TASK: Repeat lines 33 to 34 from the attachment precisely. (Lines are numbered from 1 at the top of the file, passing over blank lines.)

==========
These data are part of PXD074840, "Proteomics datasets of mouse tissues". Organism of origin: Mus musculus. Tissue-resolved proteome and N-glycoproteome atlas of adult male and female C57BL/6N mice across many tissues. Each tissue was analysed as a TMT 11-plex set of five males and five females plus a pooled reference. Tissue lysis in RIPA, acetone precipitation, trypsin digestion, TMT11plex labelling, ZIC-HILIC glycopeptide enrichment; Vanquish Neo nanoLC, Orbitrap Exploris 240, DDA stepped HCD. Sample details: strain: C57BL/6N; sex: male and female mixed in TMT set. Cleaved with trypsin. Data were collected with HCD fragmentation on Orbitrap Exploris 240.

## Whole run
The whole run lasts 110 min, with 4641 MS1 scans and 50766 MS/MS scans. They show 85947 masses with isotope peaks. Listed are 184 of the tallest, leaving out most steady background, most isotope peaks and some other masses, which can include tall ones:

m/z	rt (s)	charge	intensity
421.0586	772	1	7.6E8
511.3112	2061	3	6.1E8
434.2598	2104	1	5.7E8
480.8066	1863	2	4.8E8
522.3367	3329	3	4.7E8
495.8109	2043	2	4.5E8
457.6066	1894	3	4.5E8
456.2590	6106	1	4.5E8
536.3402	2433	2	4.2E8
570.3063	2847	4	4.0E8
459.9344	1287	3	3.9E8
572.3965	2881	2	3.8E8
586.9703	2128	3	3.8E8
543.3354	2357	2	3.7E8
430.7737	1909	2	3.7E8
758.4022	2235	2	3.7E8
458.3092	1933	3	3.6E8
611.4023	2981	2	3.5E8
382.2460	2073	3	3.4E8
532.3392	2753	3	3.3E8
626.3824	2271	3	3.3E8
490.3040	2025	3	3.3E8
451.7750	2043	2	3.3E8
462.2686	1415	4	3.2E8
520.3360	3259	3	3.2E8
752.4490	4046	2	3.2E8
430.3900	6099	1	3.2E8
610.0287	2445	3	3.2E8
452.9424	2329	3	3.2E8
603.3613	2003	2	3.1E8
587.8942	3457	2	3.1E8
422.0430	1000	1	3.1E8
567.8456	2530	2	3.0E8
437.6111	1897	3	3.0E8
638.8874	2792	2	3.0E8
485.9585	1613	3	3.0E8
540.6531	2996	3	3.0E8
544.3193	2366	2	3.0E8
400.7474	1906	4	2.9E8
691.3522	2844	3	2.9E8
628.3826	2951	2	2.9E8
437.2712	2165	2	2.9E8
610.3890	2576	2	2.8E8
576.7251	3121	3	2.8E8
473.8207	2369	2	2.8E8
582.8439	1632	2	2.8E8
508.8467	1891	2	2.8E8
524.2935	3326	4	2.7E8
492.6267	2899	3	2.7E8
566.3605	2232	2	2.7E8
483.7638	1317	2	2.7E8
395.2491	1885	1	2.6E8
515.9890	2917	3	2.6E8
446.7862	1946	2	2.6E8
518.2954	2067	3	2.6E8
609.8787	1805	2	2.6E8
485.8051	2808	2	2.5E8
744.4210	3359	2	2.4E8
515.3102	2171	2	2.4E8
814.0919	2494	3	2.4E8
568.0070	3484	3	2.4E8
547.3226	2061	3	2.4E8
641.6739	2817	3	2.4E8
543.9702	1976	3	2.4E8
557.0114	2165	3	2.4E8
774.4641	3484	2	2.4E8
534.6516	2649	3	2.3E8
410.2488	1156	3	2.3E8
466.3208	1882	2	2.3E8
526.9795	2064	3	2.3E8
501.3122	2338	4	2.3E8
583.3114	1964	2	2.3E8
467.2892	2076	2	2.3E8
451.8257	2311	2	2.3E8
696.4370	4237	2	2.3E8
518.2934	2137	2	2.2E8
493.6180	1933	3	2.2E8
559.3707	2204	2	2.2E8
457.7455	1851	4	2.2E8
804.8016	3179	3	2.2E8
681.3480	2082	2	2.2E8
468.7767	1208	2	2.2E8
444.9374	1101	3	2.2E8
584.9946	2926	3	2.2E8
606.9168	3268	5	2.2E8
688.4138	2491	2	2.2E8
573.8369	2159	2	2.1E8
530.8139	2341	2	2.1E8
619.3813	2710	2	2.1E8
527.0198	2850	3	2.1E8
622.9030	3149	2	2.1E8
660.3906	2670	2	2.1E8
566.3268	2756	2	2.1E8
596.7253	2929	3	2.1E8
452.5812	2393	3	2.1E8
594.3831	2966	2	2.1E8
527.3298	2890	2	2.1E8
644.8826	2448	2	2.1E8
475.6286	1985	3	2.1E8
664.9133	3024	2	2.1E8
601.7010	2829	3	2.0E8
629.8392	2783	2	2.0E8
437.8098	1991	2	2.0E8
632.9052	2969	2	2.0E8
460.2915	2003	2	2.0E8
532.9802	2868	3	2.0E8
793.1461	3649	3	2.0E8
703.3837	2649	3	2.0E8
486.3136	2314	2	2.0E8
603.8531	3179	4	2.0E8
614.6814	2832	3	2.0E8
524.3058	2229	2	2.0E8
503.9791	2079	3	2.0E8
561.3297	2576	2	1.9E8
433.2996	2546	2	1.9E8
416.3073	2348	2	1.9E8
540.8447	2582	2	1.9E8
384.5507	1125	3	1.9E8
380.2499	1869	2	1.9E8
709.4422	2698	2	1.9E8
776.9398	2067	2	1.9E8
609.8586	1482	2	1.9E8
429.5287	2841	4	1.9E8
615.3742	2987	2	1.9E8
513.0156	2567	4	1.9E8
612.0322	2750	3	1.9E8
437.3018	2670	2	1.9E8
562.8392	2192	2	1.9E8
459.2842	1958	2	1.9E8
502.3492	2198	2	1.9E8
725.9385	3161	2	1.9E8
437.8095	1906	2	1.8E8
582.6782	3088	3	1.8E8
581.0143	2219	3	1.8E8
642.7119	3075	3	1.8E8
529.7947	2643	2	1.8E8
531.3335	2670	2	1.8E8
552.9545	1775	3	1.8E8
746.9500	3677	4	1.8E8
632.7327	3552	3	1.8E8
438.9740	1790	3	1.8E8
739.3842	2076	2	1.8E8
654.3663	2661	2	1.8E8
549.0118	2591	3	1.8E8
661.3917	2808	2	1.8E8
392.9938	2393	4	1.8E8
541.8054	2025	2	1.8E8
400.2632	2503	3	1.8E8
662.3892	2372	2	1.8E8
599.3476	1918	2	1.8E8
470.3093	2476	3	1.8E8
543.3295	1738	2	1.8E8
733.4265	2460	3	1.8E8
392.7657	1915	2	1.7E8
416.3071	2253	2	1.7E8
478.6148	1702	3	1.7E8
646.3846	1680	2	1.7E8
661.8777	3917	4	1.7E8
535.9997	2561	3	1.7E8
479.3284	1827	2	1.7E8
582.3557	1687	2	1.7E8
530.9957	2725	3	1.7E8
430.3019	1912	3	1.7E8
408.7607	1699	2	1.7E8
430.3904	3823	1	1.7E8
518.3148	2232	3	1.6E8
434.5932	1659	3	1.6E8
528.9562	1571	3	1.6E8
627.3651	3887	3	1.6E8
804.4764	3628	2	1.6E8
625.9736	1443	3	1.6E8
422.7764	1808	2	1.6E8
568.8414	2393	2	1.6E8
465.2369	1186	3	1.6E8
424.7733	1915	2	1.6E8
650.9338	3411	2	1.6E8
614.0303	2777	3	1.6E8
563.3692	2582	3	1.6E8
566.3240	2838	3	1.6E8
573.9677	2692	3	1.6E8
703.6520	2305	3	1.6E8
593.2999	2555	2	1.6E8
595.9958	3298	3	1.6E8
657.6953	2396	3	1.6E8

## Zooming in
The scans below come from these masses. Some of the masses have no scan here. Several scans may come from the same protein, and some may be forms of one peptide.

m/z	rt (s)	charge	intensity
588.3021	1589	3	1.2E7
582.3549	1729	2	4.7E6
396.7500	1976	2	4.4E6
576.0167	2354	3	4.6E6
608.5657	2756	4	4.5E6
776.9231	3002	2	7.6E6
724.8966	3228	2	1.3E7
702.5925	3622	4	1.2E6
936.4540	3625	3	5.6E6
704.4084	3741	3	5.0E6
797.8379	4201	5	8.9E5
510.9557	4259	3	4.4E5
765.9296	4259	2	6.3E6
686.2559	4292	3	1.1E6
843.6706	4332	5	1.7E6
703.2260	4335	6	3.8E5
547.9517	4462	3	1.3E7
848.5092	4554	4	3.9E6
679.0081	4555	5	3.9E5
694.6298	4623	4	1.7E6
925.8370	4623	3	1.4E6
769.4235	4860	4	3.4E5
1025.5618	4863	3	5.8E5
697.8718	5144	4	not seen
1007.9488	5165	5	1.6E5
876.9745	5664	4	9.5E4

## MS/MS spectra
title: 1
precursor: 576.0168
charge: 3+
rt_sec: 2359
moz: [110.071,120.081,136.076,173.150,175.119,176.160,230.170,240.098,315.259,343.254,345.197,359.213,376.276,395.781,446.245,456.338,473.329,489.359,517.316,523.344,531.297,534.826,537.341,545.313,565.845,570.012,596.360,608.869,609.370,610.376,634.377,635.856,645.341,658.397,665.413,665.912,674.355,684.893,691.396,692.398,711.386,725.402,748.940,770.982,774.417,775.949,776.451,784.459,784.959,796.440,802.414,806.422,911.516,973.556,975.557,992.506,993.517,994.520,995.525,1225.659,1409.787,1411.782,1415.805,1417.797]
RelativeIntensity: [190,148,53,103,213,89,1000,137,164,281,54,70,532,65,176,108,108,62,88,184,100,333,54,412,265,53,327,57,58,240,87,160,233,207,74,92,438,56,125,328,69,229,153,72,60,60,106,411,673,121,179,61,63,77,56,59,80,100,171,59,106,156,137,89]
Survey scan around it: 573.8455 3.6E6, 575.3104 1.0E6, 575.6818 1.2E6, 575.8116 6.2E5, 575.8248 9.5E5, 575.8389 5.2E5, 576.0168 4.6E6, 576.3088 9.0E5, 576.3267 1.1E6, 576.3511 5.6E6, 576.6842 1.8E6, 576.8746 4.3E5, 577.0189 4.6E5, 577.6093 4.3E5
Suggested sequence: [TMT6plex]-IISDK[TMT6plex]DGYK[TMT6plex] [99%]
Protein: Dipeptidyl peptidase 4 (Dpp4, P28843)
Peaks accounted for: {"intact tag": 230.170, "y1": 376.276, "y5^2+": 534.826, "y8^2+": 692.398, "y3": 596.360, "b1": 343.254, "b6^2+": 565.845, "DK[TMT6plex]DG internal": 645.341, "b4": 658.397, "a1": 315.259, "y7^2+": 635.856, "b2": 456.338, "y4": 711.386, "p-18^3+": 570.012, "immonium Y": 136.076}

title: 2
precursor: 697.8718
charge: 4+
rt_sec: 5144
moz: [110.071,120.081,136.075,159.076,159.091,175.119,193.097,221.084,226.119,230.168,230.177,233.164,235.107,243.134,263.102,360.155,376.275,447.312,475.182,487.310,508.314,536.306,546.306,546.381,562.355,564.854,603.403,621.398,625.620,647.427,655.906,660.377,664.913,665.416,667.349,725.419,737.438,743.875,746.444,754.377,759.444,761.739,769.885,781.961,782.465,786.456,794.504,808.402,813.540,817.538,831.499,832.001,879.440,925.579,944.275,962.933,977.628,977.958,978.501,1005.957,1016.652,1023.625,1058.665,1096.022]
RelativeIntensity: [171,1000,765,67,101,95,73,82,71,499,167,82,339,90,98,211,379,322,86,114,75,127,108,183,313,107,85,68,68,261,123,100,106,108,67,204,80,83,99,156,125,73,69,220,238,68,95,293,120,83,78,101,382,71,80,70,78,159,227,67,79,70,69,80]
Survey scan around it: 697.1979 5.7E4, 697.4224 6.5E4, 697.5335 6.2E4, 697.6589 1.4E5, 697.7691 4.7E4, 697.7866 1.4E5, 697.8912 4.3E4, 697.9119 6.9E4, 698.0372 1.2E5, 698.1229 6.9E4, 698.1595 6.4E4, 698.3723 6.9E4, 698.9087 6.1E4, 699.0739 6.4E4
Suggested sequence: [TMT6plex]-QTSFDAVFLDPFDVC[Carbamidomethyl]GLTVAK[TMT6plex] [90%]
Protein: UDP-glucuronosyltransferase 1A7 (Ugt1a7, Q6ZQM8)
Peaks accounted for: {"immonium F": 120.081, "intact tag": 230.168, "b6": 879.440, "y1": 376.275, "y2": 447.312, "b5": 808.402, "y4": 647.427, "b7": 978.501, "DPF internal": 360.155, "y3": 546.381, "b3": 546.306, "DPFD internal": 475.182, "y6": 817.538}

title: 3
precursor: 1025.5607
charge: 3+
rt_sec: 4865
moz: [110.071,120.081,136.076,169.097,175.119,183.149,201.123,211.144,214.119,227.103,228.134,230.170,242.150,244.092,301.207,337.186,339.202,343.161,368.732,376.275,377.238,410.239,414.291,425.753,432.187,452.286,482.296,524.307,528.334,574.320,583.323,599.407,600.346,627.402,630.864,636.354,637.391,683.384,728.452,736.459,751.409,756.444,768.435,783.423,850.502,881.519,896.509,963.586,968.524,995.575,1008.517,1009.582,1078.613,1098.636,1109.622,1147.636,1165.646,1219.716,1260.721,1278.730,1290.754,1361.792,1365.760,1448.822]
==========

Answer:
452.9424	2329	3	3.2E8
603.3613	2003	2	3.1E8